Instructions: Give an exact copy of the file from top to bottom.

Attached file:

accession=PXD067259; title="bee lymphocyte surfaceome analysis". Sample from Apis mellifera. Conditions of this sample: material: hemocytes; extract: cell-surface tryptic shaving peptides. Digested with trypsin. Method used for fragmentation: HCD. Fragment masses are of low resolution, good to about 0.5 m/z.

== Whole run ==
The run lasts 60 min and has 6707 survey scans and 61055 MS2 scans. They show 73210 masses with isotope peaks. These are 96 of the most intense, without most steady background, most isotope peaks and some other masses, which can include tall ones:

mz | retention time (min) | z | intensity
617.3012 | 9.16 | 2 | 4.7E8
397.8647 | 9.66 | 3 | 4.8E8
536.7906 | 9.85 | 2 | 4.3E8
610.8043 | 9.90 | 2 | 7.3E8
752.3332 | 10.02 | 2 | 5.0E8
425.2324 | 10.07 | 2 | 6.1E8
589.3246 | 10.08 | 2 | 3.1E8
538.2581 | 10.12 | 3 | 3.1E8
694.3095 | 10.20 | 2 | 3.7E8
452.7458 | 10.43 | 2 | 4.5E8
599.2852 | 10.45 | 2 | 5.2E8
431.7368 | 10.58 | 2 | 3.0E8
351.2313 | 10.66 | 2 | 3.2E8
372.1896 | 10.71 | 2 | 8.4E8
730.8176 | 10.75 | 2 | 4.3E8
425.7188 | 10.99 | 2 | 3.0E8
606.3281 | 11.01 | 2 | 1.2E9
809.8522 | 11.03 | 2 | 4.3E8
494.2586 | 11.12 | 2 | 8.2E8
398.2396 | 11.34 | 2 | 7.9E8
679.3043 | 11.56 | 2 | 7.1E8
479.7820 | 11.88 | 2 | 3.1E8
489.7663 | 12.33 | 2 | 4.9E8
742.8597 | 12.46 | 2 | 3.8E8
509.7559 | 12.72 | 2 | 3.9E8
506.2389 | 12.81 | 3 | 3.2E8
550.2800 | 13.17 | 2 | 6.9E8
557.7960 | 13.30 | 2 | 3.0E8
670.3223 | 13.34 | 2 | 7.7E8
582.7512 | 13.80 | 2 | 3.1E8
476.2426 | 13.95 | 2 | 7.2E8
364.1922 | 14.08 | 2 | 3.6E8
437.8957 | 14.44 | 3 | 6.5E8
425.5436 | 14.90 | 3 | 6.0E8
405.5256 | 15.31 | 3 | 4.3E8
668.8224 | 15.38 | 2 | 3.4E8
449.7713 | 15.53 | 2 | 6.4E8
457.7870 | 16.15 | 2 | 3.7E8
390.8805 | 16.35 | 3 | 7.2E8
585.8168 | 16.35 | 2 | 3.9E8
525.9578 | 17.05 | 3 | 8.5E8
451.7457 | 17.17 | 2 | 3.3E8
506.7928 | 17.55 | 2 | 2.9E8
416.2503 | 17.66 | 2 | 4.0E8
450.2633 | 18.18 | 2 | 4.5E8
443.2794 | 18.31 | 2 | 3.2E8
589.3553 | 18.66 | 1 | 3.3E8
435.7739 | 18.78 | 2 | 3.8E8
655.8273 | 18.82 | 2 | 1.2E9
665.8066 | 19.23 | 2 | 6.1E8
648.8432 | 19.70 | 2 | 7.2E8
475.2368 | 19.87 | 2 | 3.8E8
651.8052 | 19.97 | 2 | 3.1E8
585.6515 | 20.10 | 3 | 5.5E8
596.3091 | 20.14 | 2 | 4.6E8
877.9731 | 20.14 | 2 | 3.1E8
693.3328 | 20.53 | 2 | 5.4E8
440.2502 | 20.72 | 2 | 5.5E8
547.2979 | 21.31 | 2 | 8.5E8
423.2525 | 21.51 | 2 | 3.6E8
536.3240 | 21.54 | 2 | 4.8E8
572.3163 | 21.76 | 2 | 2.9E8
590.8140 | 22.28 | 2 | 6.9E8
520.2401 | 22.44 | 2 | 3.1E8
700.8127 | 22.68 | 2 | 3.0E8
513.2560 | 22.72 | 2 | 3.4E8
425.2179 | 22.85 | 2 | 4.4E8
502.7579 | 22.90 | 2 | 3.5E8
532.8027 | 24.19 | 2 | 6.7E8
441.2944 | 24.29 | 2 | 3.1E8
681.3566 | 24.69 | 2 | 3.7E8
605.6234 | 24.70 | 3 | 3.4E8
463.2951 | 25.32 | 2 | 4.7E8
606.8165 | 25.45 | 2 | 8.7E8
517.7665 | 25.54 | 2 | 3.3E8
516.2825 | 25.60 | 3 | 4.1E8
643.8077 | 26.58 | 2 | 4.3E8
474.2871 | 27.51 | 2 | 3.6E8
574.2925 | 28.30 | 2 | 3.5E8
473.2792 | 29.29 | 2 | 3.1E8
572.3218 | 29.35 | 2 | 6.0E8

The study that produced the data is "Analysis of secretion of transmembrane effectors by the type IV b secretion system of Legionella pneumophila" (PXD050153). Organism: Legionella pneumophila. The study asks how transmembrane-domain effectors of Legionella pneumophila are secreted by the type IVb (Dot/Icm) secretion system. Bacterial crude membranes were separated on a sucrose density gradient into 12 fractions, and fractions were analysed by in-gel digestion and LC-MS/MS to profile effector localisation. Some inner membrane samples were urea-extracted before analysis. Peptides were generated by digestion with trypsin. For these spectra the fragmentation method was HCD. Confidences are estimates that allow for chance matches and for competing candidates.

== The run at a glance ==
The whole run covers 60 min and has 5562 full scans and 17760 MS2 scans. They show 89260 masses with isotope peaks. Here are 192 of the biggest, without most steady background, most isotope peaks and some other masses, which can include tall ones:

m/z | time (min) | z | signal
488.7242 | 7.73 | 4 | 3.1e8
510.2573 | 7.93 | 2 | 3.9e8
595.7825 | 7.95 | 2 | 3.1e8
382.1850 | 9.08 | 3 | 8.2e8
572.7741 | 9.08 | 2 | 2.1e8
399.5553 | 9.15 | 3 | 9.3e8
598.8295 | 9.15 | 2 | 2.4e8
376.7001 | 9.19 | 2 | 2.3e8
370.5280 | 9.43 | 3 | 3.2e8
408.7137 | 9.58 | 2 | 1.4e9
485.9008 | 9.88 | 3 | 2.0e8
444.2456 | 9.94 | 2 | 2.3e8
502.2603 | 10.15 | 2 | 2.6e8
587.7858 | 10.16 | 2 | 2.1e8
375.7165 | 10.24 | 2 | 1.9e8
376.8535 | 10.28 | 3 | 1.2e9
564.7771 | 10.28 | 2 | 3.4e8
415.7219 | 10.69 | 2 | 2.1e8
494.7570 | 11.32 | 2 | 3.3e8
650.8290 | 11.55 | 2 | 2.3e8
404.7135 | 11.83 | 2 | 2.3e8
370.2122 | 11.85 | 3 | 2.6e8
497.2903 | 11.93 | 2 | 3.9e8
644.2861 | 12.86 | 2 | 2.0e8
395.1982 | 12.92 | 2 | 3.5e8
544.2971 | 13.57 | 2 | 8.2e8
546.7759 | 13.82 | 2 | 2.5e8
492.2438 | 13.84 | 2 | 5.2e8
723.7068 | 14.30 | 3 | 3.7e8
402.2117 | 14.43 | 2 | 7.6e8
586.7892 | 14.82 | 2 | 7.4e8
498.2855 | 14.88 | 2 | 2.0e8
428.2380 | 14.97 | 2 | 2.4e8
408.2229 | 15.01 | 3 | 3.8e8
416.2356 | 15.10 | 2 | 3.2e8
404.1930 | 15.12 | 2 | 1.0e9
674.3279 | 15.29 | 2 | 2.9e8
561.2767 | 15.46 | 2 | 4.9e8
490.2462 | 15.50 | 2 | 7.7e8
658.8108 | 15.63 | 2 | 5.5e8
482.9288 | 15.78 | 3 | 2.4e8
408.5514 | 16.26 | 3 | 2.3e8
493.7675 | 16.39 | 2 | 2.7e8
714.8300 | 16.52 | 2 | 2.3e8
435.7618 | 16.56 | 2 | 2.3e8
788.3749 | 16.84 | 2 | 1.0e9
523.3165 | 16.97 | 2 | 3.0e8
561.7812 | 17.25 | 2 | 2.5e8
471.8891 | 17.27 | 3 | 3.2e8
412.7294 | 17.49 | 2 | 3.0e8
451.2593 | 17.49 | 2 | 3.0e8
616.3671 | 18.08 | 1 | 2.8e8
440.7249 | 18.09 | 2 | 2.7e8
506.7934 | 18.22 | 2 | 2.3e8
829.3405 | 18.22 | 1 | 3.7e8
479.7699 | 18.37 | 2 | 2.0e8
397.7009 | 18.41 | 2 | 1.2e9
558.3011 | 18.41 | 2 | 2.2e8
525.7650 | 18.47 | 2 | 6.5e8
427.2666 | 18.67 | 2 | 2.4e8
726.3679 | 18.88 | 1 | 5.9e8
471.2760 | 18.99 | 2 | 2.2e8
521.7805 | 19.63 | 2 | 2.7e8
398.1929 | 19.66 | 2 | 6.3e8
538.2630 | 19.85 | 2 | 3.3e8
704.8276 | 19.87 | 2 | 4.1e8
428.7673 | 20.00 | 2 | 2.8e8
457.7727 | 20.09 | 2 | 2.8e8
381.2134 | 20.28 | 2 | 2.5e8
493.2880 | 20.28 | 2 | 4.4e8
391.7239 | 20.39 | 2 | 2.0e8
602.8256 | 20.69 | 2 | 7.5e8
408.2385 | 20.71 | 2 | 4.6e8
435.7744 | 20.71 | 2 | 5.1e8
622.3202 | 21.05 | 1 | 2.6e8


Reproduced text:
accession=PXD067259; title="bee lymphocyte surfaceome analysis". Sample from Apis mellifera. Conditions of this sample: material: hemocytes; extract: cell-surface tryptic shaving peptides. Digested with trypsin. Method used for fragmentation: HCD. Fragment masses are of low resolution, good to about 0.5 m/z.

== Whole run ==
The run lasts 60 min and has 6707 survey scans and 61055 MS2 scans. They show 73210 masses with isotope peaks. These are 96 of the most intense, without most steady background, most isotope peaks and some other masses, which can include tall ones:

mz | retention time (min) | z | intensity
617.3012 | 9.16 | 2 | 4.7E8
397.8647 | 9.66 | 3 | 4.8E8
536.7906 | 9.85 | 2 | 4.3E8
610.8043 | 9.90 | 2 | 7.3E8
752.3332 | 10.02 | 2 | 5.0E8
425.2324 | 10.07 | 2 | 6.1E8
589.3246 | 10.08 | 2 | 3.1E8
538.2581 | 10.12 | 3 | 3.1E8
694.3095 | 10.20 | 2 | 3.7E8
452.7458 | 10.43 | 2 | 4.5E8
599.2852 | 10.45 | 2 | 5.2E8
431.7368 | 10.58 | 2 | 3.0E8
351.2313 | 10.66 | 2 | 3.2E8
372.1896 | 10.71 | 2 | 8.4E8
730.8176 | 10.75 | 2 | 4.3E8
425.7188 | 10.99 | 2 | 3.0E8
606.3281 | 11.01 | 2 | 1.2E9
809.8522 | 11.03 | 2 | 4.3E8
494.2586 | 11.12 | 2 | 8.2E8
398.2396 | 11.34 | 2 | 7.9E8
679.3043 | 11.56 | 2 | 7.1E8
479.7820 | 11.88 | 2 | 3.1E8
489.7663 | 12.33 | 2 | 4.9E8
742.8597 | 12.46 | 2 | 3.8E8
509.7559 | 12.72 | 2 | 3.9E8
506.2389 | 12.81 | 3 | 3.2E8
550.2800 | 13.17 | 2 | 6.9E8
557.7960 | 13.30 | 2 | 3.0E8
670.3223 | 13.34 | 2 | 7.7E8
582.7512 | 13.80 | 2 | 3.1E8
476.2426 | 13.95 | 2 | 7.2E8
364.1922 | 14.08 | 2 | 3.6E8
437.8957 | 14.44 | 3 | 6.5E8
425.5436 | 14.90 | 3 | 6.0E8
405.5256 | 15.31 | 3 | 4.3E8
668.8224 | 15.38 | 2 | 3.4E8
449.7713 | 15.53 | 2 | 6.4E8
457.7870 | 16.15 | 2 | 3.7E8
390.8805 | 16.35 | 3 | 7.2E8
585.8168 | 16.35 | 2 | 3.9E8
525.9578 | 17.05 | 3 | 8.5E8
451.7457 | 17.17 | 2 | 3.3E8
506.7928 | 17.55 | 2 | 2.9E8
416.2503 | 17.66 | 2 | 4.0E8
450.2633 | 18.18 | 2 | 4.5E8
443.2794 | 18.31 | 2 | 3.2E8
589.3553 | 18.66 | 1 | 3.3E8
435.7739 | 18.78 | 2 | 3.8E8
655.8273 | 18.82 | 2 | 1.2E9
665.8066 | 19.23 | 2 | 6.1E8
648.8432 | 19.70 | 2 | 7.2E8
475.2368 | 19.87 | 2 | 3.8E8
651.8052 | 19.97 | 2 | 3.1E8
585.6515 | 20.10 | 3 | 5.5E8
596.3091 | 20.14 | 2 | 4.6E8
877.9731 | 20.14 | 2 | 3.1E8
693.3328 | 20.53 | 2 | 5.4E8
440.2502 | 20.72 | 2 | 5.5E8
547.2979 | 21.31 | 2 | 8.5E8
423.2525 | 21.51 | 2 | 3.6E8
536.3240 | 21.54 | 2 | 4.8E8
572.3163 | 21.76 | 2 | 2.9E8
590.8140 | 22.28 | 2 | 6.9E8
520.2401 | 22.44 | 2 | 3.1E8
700.8127 | 22.68 | 2 | 3.0E8
513.2560 | 22.72 | 2 | 3.4E8
425.2179 | 22.85 | 2 | 4.4E8
502.7579 | 22.90 | 2 | 3.5E8
532.8027 | 24.19 | 2 | 6.7E8
441.2944 | 24.29 | 2 | 3.1E8
681.3566 | 24.69 | 2 | 3.7E8
605.6234 | 24.70 | 3 | 3.4E8
463.2951 | 25.32 | 2 | 4.7E8
606.8165 | 25.45 | 2 | 8.7E8
517.7665 | 25.54 | 2 | 3.3E8
516.2825 | 25.60 | 3 | 4.1E8
643.8077 | 26.58 | 2 | 4.3E8
474.2871 | 27.51 | 2 | 3.6E8
574.2925 | 28.30 | 2 | 3.5E8
473.2792 | 29.29 | 2 | 3.1E8
572.3218 | 29.35 | 2 | 6.0E8

The study that produced the data is "Analysis of secretion of transmembrane effectors by the type IV b secretion system of Legionella pneumophila" (PXD050153). Organism: Legionella pneumophila. The study asks how transmembrane-domain effectors of Legionella pneumophila are secreted by the type IVb (Dot/Icm) secretion system. Bacterial crude membranes were separated on a sucrose density gradient into 12 fractions, and fractions were analysed by in-gel digestion and LC-MS/MS to profile effector localisation. Some inner membrane samples were urea-extracted before analysis. Peptides were generated by digestion with trypsin. For these spectra the fragmentation method was HCD. Confidences are estimates that allow for chance matches and for competing candidates.

== The run at a glance ==
The whole run covers 60 min and has 5562 full scans and 17760 MS2 scans. They show 89260 masses with isotope peaks. Here are 192 of the biggest, without most steady background, most isotope peaks and some other masses, which can include tall ones:

m/z | time (min) | z | signal
488.7242 | 7.73 | 4 | 3.1e8
510.2573 | 7.93 | 2 | 3.9e8
595.7825 | 7.95 | 2 | 3.1e8
382.1850 | 9.08 | 3 | 8.2e8
572.7741 | 9.08 | 2 | 2.1e8
399.5553 | 9.15 | 3 | 9.3e8
598.8295 | 9.15 | 2 | 2.4e8
376.7001 | 9.19 | 2 | 2.3e8
370.5280 | 9.43 | 3 | 3.2e8
408.7137 | 9.58 | 2 | 1.4e9
485.9008 | 9.88 | 3 | 2.0e8
444.2456 | 9.94 | 2 | 2.3e8
502.2603 | 10.15 | 2 | 2.6e8
587.7858 | 10.16 | 2 | 2.1e8
375.7165 | 10.24 | 2 | 1.9e8
376.8535 | 10.28 | 3 | 1.2e9
564.7771 | 10.28 | 2 | 3.4e8
415.7219 | 10.69 | 2 | 2.1e8
494.7570 | 11.32 | 2 | 3.3e8
650.8290 | 11.55 | 2 | 2.3e8
404.7135 | 11.83 | 2 | 2.3e8
370.2122 | 11.85 | 3 | 2.6e8
497.2903 | 11.93 | 2 | 3.9e8
644.2861 | 12.86 | 2 | 2.0e8
395.1982 | 12.92 | 2 | 3.5e8
544.2971 | 13.57 | 2 | 8.2e8
546.7759 | 13.82 | 2 | 2.5e8
492.2438 | 13.84 | 2 | 5.2e8
723.7068 | 14.30 | 3 | 3.7e8
402.2117 | 14.43 | 2 | 7.6e8
586.7892 | 14.82 | 2 | 7.4e8
498.2855 | 14.88 | 2 | 2.0e8
428.2380 | 14.97 | 2 | 2.4e8
408.2229 | 15.01 | 3 | 3.8e8
416.2356 | 15.10 | 2 | 3.2e8
404.1930 | 15.12 | 2 | 1.0e9
674.3279 | 15.29 | 2 | 2.9e8
561.2767 | 15.46 | 2 | 4.9e8
490.2462 | 15.50 | 2 | 7.7e8
658.8108 | 15.63 | 2 | 5.5e8
482.9288 | 15.78 | 3 | 2.4e8
408.5514 | 16.26 | 3 | 2.3e8
493.7675 | 16.39 | 2 | 2.7e8
714.8300 | 16.52 | 2 | 2.3e8
435.7618 | 16.56 | 2 | 2.3e8
788.3749 | 16.84 | 2 | 1.0e9
523.3165 | 16.97 | 2 | 3.0e8
561.7812 | 17.25 | 2 | 2.5e8
471.8891 | 17.27 | 3 | 3.2e8
412.7294 | 17.49 | 2 | 3.0e8
451.2593 | 17.49 | 2 | 3.0e8
616.3671 | 18.08 | 1 | 2.8e8
440.7249 | 18.09 | 2 | 2.7e8
506.7934 | 18.22 | 2 | 2.3e8
829.3405 | 18.22 | 1 | 3.7e8
479.7699 | 18.37 | 2 | 2.0e8
397.7009 | 18.41 | 2 | 1.2e9
558.3011 | 18.41 | 2 | 2.2e8
525.7650 | 18.47 | 2 | 6.5e8
427.2666 | 18.67 | 2 | 2.4e8
726.3679 | 18.88 | 1 | 5.9e8
471.2760 | 18.99 | 2 | 2.2e8
521.7805 | 19.63 | 2 | 2.7e8
398.1929 | 19.66 | 2 | 6.3e8
538.2630 | 19.85 | 2 | 3.3e8
704.8276 | 19.87 | 2 | 4.1e8
428.7673 | 20.00 | 2 | 2.8e8
457.7727 | 20.09 | 2 | 2.8e8
381.2134 | 20.28 | 2 | 2.5e8
493.2880 | 20.28 | 2 | 4.4e8
391.7239 | 20.39 | 2 | 2.0e8
602.8256 | 20.69 | 2 | 7.5e8
408.2385 | 20.71 | 2 | 4.6e8
435.7744 | 20.71 | 2 | 5.1e8
622.3202 | 21.05 | 1 | 2.6e8